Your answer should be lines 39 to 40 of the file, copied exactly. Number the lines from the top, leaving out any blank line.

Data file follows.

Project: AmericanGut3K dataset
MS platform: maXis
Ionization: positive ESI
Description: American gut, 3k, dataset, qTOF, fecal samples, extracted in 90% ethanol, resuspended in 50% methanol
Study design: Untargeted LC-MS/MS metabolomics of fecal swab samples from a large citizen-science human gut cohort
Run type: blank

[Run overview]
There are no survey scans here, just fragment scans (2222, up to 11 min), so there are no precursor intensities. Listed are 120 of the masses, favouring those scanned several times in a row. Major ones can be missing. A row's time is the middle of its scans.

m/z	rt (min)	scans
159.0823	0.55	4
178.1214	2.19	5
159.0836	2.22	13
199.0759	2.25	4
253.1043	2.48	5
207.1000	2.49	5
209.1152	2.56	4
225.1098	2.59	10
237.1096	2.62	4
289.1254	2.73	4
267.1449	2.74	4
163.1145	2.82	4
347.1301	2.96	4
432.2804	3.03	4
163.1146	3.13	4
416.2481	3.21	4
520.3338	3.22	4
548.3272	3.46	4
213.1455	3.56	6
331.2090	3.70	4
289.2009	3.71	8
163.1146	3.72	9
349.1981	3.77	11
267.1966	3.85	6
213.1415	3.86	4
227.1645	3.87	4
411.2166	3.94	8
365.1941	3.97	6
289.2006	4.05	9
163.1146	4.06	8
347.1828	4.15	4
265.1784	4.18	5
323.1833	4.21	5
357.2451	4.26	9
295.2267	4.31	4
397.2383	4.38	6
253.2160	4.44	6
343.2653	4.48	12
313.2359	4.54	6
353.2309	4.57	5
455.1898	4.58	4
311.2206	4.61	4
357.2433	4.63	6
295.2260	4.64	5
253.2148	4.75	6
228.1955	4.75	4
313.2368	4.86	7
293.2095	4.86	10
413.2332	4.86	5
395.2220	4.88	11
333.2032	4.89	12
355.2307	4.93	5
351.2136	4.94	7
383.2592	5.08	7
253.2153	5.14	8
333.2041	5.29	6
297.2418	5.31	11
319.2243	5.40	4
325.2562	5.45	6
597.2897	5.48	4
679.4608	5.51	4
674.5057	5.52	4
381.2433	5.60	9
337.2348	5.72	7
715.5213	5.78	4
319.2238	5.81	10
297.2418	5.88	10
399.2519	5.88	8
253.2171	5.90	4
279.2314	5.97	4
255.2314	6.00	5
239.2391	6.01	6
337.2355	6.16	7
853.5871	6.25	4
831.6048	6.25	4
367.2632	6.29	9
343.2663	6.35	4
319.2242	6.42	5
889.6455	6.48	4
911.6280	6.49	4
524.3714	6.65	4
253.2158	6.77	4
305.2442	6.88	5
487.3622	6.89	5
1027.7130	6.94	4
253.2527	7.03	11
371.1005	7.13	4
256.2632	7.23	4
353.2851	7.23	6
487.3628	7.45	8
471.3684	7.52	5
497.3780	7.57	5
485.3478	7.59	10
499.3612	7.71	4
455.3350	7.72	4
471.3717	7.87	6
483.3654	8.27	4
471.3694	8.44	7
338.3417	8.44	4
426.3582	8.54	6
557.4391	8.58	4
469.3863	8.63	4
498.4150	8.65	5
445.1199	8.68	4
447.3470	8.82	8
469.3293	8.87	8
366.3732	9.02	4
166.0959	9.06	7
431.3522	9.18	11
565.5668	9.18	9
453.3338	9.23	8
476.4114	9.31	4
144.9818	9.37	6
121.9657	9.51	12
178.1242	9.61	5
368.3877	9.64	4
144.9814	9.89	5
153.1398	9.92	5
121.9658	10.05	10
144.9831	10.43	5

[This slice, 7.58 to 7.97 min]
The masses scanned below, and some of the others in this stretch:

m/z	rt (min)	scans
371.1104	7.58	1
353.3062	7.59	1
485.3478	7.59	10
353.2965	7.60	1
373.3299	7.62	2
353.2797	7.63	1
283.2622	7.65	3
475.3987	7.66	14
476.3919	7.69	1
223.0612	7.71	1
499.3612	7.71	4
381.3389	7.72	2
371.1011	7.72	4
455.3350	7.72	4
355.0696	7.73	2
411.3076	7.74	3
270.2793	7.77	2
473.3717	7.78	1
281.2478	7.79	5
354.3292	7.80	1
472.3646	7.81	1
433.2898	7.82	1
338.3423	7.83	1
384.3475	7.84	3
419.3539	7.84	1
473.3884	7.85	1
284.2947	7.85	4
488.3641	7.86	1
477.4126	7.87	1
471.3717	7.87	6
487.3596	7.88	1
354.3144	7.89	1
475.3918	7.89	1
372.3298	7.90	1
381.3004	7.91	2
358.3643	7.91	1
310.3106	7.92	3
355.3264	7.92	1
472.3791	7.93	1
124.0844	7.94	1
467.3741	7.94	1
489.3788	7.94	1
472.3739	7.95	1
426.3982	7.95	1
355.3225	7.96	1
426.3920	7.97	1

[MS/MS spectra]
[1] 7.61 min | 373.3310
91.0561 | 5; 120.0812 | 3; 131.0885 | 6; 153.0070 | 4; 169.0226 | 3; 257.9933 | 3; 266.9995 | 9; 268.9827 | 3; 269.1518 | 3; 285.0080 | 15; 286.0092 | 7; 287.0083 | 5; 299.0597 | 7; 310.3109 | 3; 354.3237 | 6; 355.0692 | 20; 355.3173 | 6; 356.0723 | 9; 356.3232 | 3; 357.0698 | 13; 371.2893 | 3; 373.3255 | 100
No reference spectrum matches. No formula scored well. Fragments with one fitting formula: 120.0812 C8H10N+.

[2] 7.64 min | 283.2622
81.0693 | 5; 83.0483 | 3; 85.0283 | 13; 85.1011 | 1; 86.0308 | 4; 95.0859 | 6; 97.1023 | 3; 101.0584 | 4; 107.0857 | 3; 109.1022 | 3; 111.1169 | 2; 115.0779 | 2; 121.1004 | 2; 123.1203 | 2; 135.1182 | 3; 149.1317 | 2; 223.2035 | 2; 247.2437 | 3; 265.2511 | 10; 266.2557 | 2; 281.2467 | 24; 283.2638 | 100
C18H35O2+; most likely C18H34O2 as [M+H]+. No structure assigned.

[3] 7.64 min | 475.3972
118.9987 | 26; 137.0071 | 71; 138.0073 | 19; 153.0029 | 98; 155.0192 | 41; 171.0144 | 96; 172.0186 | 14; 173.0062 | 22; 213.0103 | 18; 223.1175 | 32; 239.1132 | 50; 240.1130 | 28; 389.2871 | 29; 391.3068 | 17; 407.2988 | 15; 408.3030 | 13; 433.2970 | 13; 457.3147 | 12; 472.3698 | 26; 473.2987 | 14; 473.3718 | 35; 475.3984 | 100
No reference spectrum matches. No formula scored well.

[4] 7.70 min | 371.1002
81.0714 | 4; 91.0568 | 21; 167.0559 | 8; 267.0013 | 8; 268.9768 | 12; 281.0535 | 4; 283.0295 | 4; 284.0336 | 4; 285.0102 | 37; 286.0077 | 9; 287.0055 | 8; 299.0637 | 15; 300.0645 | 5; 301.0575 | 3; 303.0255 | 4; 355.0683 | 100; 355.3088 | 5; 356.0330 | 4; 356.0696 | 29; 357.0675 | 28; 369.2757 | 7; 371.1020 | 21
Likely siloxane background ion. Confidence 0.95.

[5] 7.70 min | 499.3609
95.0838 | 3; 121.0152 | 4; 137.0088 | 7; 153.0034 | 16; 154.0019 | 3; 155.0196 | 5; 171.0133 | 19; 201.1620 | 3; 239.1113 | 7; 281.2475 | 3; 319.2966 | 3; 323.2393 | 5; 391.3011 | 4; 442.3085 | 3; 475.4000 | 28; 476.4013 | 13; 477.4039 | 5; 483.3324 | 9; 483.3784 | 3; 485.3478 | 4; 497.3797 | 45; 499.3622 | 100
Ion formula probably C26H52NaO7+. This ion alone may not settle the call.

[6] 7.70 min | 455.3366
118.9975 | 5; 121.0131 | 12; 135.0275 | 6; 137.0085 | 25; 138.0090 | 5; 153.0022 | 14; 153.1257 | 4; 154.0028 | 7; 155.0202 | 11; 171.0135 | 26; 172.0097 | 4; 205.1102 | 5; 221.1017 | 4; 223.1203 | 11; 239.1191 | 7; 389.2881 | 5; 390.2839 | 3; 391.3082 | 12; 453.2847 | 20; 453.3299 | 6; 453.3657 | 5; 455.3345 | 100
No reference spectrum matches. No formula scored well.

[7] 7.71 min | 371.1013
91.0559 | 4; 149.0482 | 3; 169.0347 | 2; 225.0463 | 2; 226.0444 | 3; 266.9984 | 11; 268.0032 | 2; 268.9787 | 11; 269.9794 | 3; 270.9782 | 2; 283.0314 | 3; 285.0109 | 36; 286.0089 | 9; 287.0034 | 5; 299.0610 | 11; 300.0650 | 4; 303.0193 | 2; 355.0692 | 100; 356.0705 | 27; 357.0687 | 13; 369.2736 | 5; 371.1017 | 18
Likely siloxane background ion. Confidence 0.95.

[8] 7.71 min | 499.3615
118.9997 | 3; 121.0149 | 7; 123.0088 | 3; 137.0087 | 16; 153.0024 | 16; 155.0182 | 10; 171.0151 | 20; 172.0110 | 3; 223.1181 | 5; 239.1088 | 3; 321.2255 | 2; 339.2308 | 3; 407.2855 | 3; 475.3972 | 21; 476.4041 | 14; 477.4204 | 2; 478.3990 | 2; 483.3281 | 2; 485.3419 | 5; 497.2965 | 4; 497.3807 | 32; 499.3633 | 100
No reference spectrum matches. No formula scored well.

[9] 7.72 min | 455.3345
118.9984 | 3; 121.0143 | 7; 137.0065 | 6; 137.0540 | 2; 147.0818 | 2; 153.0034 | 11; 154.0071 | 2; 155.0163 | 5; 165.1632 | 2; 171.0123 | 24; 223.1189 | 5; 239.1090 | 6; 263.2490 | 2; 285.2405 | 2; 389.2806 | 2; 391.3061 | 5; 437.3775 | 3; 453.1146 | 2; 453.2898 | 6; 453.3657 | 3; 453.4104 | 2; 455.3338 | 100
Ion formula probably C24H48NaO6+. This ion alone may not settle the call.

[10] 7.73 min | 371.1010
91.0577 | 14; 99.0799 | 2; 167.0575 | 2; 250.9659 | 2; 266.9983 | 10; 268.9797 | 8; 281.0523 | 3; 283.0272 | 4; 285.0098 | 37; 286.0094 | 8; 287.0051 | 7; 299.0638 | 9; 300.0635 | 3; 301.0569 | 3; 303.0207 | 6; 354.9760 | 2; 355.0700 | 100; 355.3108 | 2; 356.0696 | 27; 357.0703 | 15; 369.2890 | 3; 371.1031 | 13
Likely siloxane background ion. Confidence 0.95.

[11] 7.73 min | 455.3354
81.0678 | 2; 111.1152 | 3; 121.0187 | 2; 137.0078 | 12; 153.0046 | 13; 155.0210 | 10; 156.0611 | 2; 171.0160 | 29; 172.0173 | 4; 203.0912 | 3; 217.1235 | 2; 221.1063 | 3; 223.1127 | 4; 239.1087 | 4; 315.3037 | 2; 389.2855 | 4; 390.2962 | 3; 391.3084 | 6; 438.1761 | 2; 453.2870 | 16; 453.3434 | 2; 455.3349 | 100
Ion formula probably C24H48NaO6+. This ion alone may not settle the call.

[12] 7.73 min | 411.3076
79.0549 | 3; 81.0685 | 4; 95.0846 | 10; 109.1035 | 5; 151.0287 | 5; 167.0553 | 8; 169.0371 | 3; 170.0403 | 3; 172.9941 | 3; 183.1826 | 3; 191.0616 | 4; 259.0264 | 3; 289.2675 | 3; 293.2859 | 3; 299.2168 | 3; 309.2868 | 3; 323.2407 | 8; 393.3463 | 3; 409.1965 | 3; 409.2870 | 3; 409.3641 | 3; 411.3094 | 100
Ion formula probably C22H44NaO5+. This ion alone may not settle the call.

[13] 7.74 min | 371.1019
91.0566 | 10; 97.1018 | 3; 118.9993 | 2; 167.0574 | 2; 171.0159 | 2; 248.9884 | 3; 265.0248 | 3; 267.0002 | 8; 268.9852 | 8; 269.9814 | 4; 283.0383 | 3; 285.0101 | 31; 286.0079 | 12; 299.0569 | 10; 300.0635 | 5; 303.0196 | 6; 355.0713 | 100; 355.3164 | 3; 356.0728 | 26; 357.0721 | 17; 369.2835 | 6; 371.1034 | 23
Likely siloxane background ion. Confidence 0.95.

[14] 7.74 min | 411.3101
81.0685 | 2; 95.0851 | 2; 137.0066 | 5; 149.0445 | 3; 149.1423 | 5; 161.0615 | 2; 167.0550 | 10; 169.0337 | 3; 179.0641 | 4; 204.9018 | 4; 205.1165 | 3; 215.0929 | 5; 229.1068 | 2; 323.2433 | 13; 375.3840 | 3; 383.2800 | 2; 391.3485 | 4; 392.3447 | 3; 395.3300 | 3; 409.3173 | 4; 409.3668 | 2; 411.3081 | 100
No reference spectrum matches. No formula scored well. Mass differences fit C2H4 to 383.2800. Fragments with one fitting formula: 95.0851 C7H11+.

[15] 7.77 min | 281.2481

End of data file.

163.1146	4.06	8
347.1828	4.15	4